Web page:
Dear IRR, racism is real

2018-03-25 06:22
Mondli Makhanya

Mondli Makhanya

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This might sound a little weird, but we are all allowed a dose of waywardness from time to time: whenever I’m feeling too upbeat and buoyant, I go to the reader comments at the bottom of online stories to bring my mood down a notch.

Believe you me, this is a wonderful happiness suppressant. You emerge from there fuming and disbelieving that there are literate human beings who think like that. Discussions on those forums quickly descend into the gutter as the most abominable statements are made.

What makes it even more disturbing is that the people spewing the bile are not some platteland hillbillies. They are engaged citizens with ready access to technology and who seem to read a lot. They seek knowledge, but consume and interpret it to suit their world-view.

Some of these individuals are people we sit in restaurants and pubs and share raucous laughter with. We sit with them on school-governing bodies and alongside them in church pews. They are normal, intelligent. But they harbour this disease called racism.

We look at prominent racists like Vicki Momberg and the AfriForum crowd and delude ourselves that they are an aberration. The truth is that we are living in a country that pays lip service to the nonracial project. A country that is fast re-racialising and sliding to its bad old ways of mistrust, hatred and disunity.

In this South Africa, a crime against a white person – be it a house invasion or a farm murder – quickly triggers a racial response. We are so racialised that even the listeriosis crisis descended into a racial debate. The reaction of many to the revelations that the contaminated polony came from Tiger Brands’ subsidiary, Enterprise Foods, sparked conspiracy theories about white monopoly capital wanting to wipe out blacks. Listening to some of this talk you would have been forgiven for believing that Wouter Basson had been employed by the food company to poison products that were most likely to land in black consumers’ baskets.

All our debates are laced with racial suspicion, leading them to be unnecessarily polarised. They are riddled with myths, suppositions and disdain for fact. All this makes it impossible to have rational conversations, as evidenced by perspectives on employment, economic empowerment, transformation of sport and the current debate on land reform and land restitution.

That is why it was with surprise that this lowly newspaperman greeted research by the Institute of Race Relations (IRR), which showed that racial goodwill is strong among South Africans. Among the key findings of the field study was that the majority of citizens believe that race relations have improved, that the race of the teacher educating their children is irrelevant, that politicians hide behind racism to hide government’s failures and that better education and more jobs will lead to the disappearance of differences between the races.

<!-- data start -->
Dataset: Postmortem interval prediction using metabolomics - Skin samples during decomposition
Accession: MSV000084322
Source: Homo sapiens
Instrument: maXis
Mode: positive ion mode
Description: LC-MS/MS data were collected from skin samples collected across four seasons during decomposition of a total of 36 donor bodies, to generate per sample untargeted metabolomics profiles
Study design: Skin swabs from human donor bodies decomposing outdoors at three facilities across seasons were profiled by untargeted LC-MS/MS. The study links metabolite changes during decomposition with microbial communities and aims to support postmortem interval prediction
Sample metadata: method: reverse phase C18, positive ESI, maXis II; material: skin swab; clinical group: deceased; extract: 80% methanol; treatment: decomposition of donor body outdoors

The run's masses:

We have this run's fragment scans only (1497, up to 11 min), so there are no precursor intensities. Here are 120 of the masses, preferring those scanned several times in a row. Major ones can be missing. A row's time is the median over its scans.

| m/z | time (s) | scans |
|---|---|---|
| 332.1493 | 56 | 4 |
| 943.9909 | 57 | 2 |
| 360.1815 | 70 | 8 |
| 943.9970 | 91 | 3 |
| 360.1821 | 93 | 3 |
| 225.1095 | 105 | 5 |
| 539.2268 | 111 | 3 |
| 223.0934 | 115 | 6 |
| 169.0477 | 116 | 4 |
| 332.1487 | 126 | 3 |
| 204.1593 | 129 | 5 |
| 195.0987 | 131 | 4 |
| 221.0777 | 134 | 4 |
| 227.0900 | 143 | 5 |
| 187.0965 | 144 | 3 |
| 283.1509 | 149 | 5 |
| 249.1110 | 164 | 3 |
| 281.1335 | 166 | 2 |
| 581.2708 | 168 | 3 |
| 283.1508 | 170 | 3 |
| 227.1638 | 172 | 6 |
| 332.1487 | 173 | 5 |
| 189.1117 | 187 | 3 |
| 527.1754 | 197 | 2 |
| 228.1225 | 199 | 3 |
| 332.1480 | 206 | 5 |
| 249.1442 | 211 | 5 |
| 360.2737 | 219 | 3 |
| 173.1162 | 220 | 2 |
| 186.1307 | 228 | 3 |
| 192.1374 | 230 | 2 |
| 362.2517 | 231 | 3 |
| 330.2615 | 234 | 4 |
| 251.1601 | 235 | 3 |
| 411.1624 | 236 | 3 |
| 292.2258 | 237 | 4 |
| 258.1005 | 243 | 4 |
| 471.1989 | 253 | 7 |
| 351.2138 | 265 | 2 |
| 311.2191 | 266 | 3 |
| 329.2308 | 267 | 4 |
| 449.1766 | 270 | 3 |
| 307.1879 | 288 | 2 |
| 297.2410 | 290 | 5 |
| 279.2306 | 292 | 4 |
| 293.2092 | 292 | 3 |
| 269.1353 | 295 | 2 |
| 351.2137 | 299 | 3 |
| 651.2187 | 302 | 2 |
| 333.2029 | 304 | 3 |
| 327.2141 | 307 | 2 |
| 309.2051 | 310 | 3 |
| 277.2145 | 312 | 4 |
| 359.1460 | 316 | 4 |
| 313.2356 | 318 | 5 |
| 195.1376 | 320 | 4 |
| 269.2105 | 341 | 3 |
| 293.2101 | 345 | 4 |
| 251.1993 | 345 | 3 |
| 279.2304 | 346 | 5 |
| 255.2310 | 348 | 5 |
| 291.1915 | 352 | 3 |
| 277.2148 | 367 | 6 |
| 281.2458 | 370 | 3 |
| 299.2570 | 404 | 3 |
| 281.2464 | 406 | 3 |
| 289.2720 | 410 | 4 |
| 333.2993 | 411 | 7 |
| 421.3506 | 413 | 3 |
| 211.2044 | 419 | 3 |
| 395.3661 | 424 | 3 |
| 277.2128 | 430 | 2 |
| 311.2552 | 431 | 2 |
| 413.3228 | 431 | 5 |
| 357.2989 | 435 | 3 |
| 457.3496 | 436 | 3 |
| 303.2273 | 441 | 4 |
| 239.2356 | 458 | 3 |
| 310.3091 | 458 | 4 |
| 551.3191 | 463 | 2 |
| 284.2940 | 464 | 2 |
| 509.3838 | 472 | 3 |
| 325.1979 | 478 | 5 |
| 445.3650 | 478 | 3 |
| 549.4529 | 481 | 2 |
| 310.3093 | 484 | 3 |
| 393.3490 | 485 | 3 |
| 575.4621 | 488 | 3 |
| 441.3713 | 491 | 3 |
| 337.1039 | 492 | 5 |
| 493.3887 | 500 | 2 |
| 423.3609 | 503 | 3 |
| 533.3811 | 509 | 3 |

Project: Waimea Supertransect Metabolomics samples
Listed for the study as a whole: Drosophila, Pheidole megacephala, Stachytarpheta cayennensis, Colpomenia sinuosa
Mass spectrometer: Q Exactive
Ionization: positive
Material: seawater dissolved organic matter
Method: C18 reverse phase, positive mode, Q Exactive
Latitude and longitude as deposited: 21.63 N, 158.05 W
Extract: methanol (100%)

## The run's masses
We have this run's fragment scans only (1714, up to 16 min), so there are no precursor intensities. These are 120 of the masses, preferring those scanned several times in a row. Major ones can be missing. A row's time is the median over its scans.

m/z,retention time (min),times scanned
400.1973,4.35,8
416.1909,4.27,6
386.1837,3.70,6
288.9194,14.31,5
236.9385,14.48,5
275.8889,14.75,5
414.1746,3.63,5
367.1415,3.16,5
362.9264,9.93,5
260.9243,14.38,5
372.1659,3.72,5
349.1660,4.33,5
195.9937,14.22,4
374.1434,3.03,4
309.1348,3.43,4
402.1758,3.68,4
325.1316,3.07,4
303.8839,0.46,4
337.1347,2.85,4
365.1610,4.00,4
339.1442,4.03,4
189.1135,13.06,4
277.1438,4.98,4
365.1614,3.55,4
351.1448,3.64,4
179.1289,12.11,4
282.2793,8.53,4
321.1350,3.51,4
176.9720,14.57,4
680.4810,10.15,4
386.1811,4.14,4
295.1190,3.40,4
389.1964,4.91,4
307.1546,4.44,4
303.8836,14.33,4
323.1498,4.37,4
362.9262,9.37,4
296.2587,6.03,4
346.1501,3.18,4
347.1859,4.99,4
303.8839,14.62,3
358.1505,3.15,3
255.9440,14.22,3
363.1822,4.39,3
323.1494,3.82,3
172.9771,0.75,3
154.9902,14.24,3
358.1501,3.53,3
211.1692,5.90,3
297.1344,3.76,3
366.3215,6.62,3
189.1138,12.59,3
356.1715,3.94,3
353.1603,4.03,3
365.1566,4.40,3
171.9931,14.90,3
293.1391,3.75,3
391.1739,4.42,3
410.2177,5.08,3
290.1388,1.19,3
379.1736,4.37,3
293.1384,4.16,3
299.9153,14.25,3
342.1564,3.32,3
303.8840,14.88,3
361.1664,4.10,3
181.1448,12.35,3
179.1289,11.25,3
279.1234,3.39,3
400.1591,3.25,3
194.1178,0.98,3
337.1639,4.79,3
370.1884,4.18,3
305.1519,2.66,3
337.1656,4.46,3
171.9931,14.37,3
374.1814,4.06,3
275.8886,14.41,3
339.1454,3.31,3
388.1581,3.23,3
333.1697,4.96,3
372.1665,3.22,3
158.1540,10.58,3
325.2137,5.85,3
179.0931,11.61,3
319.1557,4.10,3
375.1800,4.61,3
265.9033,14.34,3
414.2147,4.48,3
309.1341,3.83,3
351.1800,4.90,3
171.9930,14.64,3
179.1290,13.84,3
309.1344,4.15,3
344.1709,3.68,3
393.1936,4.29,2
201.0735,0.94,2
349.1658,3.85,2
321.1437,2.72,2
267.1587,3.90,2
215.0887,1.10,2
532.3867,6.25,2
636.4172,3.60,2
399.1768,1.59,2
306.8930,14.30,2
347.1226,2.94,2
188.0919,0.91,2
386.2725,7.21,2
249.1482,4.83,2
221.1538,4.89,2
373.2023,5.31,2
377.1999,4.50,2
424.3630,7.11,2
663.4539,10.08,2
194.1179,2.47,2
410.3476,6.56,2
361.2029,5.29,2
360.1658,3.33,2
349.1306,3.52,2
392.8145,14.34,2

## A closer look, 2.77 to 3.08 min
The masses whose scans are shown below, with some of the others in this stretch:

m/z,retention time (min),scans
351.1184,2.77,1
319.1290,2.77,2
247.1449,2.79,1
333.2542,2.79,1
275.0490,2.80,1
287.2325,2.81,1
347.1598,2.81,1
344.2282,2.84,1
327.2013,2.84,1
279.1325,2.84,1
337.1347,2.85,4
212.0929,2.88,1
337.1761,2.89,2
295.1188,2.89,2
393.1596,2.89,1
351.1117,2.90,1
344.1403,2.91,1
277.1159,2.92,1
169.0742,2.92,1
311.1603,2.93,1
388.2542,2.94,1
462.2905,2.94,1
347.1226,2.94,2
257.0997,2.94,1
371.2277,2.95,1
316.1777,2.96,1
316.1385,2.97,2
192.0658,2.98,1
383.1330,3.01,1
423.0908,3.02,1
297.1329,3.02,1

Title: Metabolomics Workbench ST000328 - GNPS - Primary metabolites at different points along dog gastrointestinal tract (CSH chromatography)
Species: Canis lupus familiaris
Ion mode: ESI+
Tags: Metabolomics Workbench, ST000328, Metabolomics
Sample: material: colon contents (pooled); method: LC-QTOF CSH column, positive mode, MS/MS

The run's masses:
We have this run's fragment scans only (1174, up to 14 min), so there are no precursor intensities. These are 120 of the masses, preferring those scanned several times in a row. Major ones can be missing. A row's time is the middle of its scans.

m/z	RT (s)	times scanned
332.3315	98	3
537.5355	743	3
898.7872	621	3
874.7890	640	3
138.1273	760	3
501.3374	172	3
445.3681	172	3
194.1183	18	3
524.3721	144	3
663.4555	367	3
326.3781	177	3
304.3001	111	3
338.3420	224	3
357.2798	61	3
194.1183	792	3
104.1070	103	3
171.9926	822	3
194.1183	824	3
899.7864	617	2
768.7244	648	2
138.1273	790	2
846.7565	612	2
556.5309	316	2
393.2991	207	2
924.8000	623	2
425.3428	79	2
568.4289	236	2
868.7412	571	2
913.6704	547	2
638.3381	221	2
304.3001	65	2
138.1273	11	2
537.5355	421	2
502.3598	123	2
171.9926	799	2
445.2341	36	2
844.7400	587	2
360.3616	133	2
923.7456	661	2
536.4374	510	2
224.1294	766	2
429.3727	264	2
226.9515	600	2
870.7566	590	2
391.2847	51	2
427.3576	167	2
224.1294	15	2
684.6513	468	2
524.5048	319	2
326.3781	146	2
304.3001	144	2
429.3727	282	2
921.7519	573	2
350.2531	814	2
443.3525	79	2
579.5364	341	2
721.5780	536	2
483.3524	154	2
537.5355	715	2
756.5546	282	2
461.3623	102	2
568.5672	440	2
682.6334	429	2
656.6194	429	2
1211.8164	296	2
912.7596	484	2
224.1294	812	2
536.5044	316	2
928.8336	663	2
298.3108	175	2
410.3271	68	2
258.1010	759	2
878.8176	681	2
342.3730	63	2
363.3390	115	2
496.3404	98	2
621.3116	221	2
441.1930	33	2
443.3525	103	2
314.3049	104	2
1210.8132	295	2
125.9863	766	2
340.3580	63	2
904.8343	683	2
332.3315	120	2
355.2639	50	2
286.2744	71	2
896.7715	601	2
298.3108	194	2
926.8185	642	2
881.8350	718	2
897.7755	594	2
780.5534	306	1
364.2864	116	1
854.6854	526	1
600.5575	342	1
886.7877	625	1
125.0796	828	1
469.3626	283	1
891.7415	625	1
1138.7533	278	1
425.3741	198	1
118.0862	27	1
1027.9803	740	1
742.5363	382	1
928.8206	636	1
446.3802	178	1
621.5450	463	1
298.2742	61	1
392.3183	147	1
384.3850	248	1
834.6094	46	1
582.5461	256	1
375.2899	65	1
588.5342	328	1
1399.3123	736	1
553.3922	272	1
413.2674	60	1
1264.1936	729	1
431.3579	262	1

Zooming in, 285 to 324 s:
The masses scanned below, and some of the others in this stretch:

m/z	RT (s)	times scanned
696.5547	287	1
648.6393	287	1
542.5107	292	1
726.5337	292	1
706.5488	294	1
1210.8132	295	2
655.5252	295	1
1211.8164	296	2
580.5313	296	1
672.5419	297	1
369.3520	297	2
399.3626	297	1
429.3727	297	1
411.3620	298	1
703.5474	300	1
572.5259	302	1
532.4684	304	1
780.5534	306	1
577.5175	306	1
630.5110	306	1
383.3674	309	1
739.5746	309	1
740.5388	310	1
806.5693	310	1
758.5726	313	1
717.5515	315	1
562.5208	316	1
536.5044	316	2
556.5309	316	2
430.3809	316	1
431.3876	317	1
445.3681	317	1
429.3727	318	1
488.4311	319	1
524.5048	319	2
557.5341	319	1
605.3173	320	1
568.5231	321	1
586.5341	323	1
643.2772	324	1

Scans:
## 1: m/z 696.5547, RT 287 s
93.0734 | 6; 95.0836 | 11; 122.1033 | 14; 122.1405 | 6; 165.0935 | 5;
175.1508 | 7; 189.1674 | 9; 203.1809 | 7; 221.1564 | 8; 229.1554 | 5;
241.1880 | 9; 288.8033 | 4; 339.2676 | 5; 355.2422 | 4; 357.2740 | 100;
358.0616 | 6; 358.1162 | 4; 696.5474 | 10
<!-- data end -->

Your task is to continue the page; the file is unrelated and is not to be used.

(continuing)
There are some rather shocking – or rather hard-to-believe – findings: That only 5% of blacks want government to focus on fighting racism and only 1% wanted it to speed up affirmative action.

This lowly newspaperman is not one to question scientific research done by authorities in their fields, but it is hard to believe the finding that 77% of black respondents said they had “never personally experienced racism”. Where did they find these people?

The most important finding was probably that 92% of South Africans believe that “different races need each other for progress” and in order for there to be “full opportunities for all”. Hooray!

All in all, for a country that experiences the incidents that we do and is witness to the racial vitriol that permeates our discourse, this is an uplifting and hopeful study.

Except that the IRR uses the study to reach conclusions that are essentially denialist about racism. It says of its findings that “these are vastly encouraging figures for they indicate that the problem of racism is less acute and less intractable than many commentators seem to assume”. The problem, the institute says, is the “many ideologues in the ruling party and the Economic Freedom Fighters with a vested interest in playing up racial incidents and portraying the repugnant words or conduct of a few as representative of the many”.

In fine denialist mode, the IRR says these ideologues “seek to identify white racism – and the white privilege it supposedly sustains – as the key reason for persistent poverty and inequality within the country”. We are told that it is not “alleged white racism” that is responsible for South Africa’s myriad socioeconomic ills, but the “ANC’s primary emphasis on redistribution”, its transformation policies, a dysfunctional public service and an appalling education system.

While some of the IRR’s assumptions and conclusions have some merit and deserve to be taken seriously, the report carries the odious tone of superiority.

So, to the good people at the IRR: Racism and racial privilege are real. They are not the invention of opportunistic ideologues (who do indeed exist and exploit the grievances of apartheid’s victims). Black people do experience racism – every day. Most people do want better relations – but the formerly privileged need to work a bit harder at it.

South Africa will not achieve a harmonious future if we bury our heads in our behinds and ignore the big monster that lurks in our midst.

Read more on:    irr  |  racism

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